Governments around the world are using militarised border-security missions to turn back asylum seekers at sea, but the strategy does not comply with international law and is not viable over the long-term, according to a new Policy Brief from...

The Kaldor Centre’s next-generation Emerging Scholars Network is a new, global and growing group of early-career scholars focusing on refugee and migration issues.

As record numbers of people around the world are being forcibly displaced,...

Refugee Week is Australia’s peak annual activity to raise awareness about the issues affecting refugees and celebrate the positive contributions made by refugees to Australian society. Originally celebrated in 1986, Refugee Week coincides with...

In a comprehensive new factsheet, Kaldor Centre Director Jane McAdam outlines what you need to know about the Global Compacts on Refugees and Migrants.

Latest News

Get the facts: 5 Kaldor Centre Animations for Refugee Week

21/06/2017

Refugee Week starts conversations, and conversations work best when they begin with facts. Here are some Kaldor Centre animations, made by UNSW TV, to help – each less than one minute:

Get the facts: 5 Kaldor Centre Factsheets for Refugee Week

21/06/2017

Refugee Week starts conversations, and conversations work best when they begin with facts. Here are some Kaldor Centre Factsheets to help:

Get the facts: 5 Kaldor Centre Policy Briefs for Refugee Week

21/06/2017

Refugee Week starts conversations, and conversations work best when they begin with facts.

The Kaldor Centre’s rigorous research on the most pressing displacement issues in Australia, the Asia-Pacific and the world has a role to play in the development of sustainable policies that respect international legal obligations. Here are five Policy Briefs produced by the Kaldor Centre to enhance policy and public understanding.

Get the facts: 5 Kaldor Centre Podcasts for Refugee Week

20/06/2017

Refugee Week starts conversations, and conversations work best when they begin with facts. Here are some Kaldor Centre podcasts to help you get started:

Five Questions: On turning back boats

19/06/2017

Since 2013, the Australian military has routinely intercepted boats and turned back asylum seekers through Operation Sovereign Borders. Likewise in Europe, since the so-called “refugee crisis” began in 2015, the EU’s Frontex-led Operations Sophia and Triton have also taken a deterrence approach. Recent news reports have tracked the deadly consequences. Dr Violeta Moreno-Lax examines the practices in the Policy Brief, The interdiction of asylum seekers at sea: Law and (mal)practice in Europe and Australia. Here she answers five questions about the legal and practical impacts of turnbacks.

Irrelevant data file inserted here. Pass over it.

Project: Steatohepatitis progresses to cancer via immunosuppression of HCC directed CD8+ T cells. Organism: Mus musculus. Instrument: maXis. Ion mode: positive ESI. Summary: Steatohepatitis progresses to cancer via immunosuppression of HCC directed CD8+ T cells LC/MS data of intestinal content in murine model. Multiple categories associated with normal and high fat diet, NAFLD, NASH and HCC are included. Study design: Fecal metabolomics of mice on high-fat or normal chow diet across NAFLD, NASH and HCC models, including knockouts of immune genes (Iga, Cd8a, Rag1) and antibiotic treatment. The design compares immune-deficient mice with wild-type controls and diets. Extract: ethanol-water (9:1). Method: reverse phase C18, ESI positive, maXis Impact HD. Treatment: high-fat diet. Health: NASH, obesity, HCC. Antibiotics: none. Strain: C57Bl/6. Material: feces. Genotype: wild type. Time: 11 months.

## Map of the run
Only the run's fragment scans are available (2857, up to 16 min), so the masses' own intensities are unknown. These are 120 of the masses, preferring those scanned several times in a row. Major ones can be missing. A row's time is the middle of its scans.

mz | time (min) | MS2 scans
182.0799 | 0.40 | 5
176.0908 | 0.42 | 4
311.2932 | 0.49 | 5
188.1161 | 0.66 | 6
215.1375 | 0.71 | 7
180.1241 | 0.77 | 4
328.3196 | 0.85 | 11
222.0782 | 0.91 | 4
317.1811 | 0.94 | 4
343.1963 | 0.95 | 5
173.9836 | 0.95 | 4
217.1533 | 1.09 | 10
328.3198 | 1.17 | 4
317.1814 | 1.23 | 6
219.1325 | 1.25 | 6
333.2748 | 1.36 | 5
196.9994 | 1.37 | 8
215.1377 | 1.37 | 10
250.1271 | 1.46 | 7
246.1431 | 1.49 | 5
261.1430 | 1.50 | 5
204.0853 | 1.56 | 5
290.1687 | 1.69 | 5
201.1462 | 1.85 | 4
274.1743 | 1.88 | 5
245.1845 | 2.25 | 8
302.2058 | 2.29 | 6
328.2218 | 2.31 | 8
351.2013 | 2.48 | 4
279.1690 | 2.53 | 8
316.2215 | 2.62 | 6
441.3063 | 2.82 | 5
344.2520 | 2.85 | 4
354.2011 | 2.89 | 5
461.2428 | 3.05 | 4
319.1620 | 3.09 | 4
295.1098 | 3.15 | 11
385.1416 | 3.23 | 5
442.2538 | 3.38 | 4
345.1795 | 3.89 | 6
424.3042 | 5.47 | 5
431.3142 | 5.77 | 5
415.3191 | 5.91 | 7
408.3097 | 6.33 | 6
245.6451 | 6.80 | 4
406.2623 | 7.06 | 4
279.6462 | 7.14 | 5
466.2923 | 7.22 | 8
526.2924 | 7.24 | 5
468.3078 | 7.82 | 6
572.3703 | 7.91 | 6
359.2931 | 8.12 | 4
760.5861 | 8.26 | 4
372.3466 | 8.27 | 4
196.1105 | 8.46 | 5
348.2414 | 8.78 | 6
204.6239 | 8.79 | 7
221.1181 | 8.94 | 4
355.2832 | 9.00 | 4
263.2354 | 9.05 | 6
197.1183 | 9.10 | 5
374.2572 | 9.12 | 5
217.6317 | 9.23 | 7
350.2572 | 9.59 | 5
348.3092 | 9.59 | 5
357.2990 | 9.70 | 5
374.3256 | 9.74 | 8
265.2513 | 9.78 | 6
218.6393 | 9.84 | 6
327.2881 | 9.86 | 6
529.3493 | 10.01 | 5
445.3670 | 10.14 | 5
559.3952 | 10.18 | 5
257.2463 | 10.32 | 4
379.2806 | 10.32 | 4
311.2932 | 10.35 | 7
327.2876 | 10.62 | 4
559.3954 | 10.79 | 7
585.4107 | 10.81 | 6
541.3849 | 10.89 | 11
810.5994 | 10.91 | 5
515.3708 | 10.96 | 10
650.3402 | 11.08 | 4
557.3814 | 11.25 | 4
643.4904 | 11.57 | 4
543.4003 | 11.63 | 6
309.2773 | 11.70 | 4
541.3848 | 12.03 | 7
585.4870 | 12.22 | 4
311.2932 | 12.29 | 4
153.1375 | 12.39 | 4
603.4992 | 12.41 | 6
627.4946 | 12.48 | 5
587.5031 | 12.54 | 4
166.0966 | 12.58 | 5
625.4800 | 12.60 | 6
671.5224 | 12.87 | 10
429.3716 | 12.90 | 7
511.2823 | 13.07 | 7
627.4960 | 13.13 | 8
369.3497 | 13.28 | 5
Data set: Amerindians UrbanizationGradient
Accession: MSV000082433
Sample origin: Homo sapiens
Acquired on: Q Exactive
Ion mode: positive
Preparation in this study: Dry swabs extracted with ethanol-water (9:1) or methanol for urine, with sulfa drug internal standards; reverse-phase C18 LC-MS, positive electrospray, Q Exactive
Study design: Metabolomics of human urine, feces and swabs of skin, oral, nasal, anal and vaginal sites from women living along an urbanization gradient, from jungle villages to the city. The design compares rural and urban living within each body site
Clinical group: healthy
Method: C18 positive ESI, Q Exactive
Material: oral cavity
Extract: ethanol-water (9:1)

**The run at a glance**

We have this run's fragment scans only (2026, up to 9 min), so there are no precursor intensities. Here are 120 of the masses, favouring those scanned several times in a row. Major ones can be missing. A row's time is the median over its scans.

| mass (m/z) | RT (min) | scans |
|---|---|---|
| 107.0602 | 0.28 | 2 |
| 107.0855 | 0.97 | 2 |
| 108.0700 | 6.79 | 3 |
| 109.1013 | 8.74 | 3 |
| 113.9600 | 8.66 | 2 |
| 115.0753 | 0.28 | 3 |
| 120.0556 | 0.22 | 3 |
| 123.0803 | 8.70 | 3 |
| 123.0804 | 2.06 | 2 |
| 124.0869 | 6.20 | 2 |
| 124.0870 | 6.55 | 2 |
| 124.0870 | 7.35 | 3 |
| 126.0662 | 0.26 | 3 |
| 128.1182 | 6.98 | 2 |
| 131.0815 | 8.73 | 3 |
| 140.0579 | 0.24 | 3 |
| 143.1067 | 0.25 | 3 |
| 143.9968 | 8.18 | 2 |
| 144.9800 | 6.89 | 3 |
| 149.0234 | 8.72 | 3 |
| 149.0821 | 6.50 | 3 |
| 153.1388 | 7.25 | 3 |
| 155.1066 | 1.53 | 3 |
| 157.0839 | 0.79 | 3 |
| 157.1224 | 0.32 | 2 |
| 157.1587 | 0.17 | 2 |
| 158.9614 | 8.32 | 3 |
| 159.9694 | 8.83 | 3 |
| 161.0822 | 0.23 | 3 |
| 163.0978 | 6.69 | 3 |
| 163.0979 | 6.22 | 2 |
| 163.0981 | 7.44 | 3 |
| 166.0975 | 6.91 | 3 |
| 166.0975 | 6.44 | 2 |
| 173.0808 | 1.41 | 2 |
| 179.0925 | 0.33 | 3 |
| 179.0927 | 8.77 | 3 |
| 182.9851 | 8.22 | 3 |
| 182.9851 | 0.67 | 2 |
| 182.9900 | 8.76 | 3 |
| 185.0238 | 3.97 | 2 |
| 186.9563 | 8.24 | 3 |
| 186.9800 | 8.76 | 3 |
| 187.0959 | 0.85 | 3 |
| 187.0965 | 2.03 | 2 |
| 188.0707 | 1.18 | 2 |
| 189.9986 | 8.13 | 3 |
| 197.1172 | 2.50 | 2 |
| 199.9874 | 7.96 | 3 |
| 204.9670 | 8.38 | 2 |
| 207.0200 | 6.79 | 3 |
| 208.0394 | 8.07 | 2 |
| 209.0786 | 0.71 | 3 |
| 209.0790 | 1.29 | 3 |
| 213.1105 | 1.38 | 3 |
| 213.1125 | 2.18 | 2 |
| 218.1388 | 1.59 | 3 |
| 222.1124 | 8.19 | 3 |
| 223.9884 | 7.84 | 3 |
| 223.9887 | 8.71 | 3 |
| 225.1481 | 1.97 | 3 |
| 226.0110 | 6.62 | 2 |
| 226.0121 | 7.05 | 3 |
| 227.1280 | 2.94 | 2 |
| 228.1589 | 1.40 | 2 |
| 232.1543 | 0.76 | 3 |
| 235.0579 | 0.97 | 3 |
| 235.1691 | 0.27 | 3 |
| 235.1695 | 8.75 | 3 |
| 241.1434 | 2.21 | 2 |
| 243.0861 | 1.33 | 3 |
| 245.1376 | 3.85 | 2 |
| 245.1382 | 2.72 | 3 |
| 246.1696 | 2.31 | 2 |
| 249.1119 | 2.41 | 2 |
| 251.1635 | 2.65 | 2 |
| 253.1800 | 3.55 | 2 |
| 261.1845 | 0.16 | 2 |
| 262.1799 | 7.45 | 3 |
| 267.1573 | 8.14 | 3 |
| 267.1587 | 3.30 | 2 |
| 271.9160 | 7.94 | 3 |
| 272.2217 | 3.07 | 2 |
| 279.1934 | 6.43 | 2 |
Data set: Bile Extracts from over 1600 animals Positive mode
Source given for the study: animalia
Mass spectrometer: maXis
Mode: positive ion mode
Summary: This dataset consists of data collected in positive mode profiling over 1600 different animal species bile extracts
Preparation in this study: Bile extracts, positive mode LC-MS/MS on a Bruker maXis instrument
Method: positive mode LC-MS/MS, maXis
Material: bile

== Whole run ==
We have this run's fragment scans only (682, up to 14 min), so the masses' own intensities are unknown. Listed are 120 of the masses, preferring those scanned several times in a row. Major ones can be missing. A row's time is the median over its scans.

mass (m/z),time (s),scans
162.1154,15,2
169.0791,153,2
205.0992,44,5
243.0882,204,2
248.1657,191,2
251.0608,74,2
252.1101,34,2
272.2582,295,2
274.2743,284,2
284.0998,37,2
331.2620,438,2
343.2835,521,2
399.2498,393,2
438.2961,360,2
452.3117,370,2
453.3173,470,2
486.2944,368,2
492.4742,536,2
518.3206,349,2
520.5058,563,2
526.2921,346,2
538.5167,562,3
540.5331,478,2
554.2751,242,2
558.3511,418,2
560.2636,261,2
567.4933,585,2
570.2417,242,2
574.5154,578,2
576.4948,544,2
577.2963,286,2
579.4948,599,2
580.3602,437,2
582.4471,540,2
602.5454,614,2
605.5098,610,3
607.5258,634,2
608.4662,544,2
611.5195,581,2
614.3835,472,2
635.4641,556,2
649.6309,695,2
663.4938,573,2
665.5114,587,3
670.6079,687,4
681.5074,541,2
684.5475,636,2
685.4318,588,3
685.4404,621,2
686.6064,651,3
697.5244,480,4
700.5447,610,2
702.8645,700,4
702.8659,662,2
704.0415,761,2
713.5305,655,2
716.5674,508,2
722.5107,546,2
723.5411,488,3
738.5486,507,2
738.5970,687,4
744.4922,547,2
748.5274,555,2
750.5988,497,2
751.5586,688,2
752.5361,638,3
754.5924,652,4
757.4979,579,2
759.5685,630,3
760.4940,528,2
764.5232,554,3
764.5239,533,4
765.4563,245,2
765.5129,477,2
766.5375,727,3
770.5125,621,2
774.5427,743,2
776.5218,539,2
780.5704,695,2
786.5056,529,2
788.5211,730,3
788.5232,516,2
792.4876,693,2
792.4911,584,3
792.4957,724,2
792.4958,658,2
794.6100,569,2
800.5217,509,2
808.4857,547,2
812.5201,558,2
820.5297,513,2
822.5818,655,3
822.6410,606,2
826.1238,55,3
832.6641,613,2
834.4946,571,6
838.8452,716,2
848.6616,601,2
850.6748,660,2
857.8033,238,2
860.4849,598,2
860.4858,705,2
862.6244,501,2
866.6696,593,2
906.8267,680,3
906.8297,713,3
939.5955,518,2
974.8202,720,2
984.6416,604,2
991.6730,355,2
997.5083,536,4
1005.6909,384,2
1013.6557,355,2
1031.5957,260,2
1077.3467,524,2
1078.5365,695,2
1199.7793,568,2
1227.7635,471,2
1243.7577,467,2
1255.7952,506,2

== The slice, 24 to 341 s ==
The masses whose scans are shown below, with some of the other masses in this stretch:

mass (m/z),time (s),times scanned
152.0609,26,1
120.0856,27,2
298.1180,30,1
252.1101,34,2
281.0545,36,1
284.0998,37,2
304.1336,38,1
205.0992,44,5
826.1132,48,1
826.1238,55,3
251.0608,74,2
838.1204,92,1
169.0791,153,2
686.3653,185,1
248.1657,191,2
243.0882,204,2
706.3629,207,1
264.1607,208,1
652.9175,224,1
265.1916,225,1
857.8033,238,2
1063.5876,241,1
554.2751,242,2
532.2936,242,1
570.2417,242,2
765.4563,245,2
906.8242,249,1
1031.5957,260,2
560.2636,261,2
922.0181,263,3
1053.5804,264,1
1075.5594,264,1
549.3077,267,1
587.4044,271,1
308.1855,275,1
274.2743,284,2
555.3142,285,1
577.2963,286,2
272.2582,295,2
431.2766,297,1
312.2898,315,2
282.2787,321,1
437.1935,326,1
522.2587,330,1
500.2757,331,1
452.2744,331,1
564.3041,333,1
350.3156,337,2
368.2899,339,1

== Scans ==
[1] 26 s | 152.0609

Proposed citizenship test would forgo a ‘fair go for all’

19/06/2017

By Khanh Hoang

The Australian Government this week introduced a new Bill into parliament to amend the Citizenship Act 2007. The move comes just two weeks after submissions to its discussion paper had closed – those submissions have not been made public.

In short, the proposed changes will require prospective citizens to apply and be approved for Australian citizenship. Applicants must then make a pledge of allegiance to Australia before they can become an Australian citizen.

Minister to get unprecedented power if Australia’s new citizenship bill is passed

Sangeetha Pillai
16/06/2017

First published in The Conversation.

The government has introduced legislation to reform Australia’s citizenship regime, under the guise of strengthening the integrity of citizenship. The bill, if passed in its current form, confers sweeping new powers on the immigration minister.

Access to Australian citizenship has always involved some executive discretion. But if the bill is passed, the minister will gain unprecedented control over the criteria governing citizenship acquisition, the time it takes for a person to gain citizenship after their application has been approved, and even the circumstances in which citizenship can be revoked.

Offshore detention: What the landmark settlement fails to resolve

Sangeetha Pillai
16/06/2017

First published in The Interpreter.

Australia’s largest ever immigration detention trial has ended before it began, with the largest human rights settlement in Australian legal history. The Australian government and its offshore detention contractors will pay $70 million in compensation to lead plaintiff Majid Kamasaee and 1904 other asylum seekers detained on Papua New Guinea's Manus Island between 2012 and 2016, plus legal costs estimated at $20 million.

The settlement agreement is unquestionably a practical win for the plaintiffs in the case, who stand to receive substantial individual payouts. But it’s also the latest, and largest, lost opportunity to clarify the legal boundaries of Australia's immigration detention.

Time to retire the 1951 Refugee Convention?

09/06/2017

A thoughtful debate shows that information leads to understanding.

Sixty-six years on, is it time to retire the 1951 Refugee Convention? Most people in the 1000-strong crowd gathered at Sydney Town Hall for an Intelligence Squared debate on 6 June were not sure.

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